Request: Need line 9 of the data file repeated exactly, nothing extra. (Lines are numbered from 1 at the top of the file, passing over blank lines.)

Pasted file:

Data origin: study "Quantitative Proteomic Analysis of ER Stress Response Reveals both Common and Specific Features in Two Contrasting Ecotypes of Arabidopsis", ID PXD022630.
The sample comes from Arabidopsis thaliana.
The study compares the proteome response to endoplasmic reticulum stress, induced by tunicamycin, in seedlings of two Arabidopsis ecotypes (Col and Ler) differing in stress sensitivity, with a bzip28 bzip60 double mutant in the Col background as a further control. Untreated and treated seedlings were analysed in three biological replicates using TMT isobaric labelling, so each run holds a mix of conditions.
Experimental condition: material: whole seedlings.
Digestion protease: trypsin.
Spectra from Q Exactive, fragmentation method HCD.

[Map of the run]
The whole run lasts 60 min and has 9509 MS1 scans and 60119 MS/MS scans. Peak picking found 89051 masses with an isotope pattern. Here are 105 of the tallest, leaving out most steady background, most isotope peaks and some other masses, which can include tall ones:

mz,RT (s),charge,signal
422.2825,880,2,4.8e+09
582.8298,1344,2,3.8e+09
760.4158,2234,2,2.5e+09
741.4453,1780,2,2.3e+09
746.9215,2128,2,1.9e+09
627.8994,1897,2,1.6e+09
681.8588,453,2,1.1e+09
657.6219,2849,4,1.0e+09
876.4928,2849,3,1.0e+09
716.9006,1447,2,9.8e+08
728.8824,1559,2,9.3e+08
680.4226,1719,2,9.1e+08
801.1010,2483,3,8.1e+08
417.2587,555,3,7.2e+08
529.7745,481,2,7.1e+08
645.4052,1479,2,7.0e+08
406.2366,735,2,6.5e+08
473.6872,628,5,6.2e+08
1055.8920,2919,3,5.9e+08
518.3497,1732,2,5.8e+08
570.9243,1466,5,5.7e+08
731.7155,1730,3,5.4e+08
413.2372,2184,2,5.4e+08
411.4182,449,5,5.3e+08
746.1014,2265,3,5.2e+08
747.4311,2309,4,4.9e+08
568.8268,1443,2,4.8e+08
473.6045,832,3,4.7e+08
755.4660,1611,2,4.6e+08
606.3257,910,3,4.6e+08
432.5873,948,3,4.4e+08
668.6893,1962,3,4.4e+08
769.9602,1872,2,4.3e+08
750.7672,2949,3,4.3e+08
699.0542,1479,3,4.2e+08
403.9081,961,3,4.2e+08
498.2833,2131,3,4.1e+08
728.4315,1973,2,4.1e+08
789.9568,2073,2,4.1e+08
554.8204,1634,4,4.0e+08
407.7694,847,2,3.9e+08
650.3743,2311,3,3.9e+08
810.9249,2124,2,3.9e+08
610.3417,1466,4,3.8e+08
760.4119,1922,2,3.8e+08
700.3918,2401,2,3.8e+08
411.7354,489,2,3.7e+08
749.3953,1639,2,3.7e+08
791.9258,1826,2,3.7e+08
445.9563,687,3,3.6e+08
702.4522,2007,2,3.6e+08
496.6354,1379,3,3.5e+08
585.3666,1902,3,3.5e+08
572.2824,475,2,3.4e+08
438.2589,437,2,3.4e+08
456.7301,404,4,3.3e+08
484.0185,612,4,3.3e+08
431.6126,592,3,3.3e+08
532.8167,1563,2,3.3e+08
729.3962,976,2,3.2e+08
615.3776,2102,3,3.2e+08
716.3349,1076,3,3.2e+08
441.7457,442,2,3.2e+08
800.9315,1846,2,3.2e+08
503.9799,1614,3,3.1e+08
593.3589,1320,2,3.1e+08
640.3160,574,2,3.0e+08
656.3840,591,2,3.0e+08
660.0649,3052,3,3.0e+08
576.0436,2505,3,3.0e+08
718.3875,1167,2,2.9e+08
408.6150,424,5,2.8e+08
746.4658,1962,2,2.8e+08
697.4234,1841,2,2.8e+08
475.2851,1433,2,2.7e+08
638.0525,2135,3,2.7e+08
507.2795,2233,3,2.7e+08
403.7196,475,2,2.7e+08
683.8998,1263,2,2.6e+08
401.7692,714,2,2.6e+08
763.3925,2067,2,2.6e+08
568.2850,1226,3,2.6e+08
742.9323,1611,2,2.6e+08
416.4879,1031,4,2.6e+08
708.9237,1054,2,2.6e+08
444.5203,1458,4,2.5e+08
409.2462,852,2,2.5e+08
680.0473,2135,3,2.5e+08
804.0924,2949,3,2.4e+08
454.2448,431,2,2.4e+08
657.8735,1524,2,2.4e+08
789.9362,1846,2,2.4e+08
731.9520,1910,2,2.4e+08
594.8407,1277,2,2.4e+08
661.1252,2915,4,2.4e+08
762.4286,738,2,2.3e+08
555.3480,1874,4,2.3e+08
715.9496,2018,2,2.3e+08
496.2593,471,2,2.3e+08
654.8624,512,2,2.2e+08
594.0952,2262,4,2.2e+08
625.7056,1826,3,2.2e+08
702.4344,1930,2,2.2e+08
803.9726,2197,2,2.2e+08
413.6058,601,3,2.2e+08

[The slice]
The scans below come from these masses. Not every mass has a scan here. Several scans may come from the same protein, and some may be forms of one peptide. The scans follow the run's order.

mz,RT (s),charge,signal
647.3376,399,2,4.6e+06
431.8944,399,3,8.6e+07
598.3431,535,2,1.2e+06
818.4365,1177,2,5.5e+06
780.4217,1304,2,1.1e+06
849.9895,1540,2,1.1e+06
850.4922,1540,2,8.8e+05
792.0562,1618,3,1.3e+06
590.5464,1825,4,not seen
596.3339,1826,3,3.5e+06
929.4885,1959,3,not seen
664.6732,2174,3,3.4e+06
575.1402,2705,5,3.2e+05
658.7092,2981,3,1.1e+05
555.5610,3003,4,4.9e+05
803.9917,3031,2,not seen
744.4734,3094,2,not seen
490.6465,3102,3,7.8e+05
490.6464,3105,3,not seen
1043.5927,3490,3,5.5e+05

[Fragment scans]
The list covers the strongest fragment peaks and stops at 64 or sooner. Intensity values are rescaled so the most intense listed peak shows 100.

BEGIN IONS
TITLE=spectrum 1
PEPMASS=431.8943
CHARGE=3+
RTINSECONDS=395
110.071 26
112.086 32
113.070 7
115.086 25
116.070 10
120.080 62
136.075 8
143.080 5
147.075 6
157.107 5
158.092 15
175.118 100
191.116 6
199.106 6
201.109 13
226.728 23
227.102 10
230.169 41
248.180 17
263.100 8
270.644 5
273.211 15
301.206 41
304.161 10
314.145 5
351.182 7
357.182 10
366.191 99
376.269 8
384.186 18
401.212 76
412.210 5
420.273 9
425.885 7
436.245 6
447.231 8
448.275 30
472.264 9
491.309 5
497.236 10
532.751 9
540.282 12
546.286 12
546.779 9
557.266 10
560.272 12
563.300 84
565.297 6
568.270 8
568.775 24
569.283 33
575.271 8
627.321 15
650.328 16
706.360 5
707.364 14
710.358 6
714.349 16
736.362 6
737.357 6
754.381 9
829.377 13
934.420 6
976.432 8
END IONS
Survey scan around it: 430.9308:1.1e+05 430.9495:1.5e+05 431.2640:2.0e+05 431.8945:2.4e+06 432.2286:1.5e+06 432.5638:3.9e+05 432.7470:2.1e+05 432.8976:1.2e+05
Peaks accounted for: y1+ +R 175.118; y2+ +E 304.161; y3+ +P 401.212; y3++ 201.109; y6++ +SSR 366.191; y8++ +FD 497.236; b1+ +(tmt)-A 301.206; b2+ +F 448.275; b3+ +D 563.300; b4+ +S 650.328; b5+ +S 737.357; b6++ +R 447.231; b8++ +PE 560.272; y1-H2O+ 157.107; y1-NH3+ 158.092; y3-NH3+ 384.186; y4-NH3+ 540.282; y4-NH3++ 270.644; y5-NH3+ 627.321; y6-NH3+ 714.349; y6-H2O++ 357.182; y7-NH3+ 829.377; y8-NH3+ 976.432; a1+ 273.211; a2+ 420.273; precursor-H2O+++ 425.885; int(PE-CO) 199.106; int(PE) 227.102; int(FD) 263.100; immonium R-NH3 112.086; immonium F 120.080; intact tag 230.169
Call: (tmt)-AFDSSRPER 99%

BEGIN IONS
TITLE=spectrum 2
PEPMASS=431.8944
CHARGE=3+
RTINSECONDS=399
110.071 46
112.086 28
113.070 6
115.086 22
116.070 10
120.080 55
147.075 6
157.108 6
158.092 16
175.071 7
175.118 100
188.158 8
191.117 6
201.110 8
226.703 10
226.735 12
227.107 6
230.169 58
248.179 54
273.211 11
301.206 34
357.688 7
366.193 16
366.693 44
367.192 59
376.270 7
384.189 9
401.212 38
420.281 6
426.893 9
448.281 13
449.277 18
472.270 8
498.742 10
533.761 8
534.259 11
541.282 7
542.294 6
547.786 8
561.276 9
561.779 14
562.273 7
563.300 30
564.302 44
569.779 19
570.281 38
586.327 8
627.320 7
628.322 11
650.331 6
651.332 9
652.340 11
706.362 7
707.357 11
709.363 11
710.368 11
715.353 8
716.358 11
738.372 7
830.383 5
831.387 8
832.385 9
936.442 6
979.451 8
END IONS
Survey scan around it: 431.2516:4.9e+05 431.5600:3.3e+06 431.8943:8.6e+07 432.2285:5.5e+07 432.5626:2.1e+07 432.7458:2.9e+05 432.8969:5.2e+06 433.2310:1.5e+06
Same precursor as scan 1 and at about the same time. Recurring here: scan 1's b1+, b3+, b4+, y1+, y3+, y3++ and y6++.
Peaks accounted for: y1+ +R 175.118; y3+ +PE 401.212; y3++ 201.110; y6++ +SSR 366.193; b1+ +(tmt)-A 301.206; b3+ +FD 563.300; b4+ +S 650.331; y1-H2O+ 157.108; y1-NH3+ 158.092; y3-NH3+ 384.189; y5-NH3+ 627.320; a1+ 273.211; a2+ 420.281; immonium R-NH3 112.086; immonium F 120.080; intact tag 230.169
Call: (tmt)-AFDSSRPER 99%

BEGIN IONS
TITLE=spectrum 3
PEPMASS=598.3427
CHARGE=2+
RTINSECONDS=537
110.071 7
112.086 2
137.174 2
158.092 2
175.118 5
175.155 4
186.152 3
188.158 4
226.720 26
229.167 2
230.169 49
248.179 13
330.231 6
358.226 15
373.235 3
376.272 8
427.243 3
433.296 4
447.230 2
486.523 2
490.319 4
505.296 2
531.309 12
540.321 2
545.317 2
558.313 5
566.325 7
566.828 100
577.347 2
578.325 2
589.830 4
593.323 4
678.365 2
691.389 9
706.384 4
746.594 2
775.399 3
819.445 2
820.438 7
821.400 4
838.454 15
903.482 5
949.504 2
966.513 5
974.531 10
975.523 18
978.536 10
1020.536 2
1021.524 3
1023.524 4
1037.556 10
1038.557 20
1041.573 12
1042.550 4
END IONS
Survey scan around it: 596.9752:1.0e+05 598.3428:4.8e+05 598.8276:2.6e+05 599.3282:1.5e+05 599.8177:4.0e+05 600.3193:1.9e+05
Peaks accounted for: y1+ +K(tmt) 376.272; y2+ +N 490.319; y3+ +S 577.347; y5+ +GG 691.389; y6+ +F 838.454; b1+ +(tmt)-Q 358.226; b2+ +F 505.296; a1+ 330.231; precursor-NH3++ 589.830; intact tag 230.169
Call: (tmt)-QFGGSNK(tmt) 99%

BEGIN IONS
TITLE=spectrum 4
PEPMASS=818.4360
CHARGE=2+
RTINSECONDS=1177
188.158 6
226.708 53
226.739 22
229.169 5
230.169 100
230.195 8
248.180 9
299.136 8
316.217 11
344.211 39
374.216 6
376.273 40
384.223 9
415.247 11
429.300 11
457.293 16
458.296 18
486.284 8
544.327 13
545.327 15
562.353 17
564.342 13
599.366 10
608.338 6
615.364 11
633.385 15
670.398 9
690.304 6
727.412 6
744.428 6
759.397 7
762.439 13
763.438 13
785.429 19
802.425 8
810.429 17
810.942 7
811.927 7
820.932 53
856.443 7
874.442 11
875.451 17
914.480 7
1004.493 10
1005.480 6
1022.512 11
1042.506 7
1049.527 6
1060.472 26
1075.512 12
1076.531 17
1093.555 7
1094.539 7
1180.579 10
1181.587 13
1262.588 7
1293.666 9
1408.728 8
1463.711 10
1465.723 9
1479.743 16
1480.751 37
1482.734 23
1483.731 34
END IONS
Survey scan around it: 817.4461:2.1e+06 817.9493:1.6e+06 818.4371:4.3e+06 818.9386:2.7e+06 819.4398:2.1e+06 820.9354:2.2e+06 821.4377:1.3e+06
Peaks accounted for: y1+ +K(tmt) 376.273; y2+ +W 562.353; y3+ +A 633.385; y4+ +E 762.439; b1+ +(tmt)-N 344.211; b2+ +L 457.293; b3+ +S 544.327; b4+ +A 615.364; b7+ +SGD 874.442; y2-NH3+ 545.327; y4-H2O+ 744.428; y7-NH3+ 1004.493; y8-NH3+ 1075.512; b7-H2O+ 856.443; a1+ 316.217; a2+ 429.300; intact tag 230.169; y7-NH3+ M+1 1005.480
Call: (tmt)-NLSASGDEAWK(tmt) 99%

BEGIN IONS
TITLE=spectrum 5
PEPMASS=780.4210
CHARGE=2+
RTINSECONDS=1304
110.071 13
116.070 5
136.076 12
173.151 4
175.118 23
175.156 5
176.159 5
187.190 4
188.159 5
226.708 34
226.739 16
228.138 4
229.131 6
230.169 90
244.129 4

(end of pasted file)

mz,RT (s),charge,signal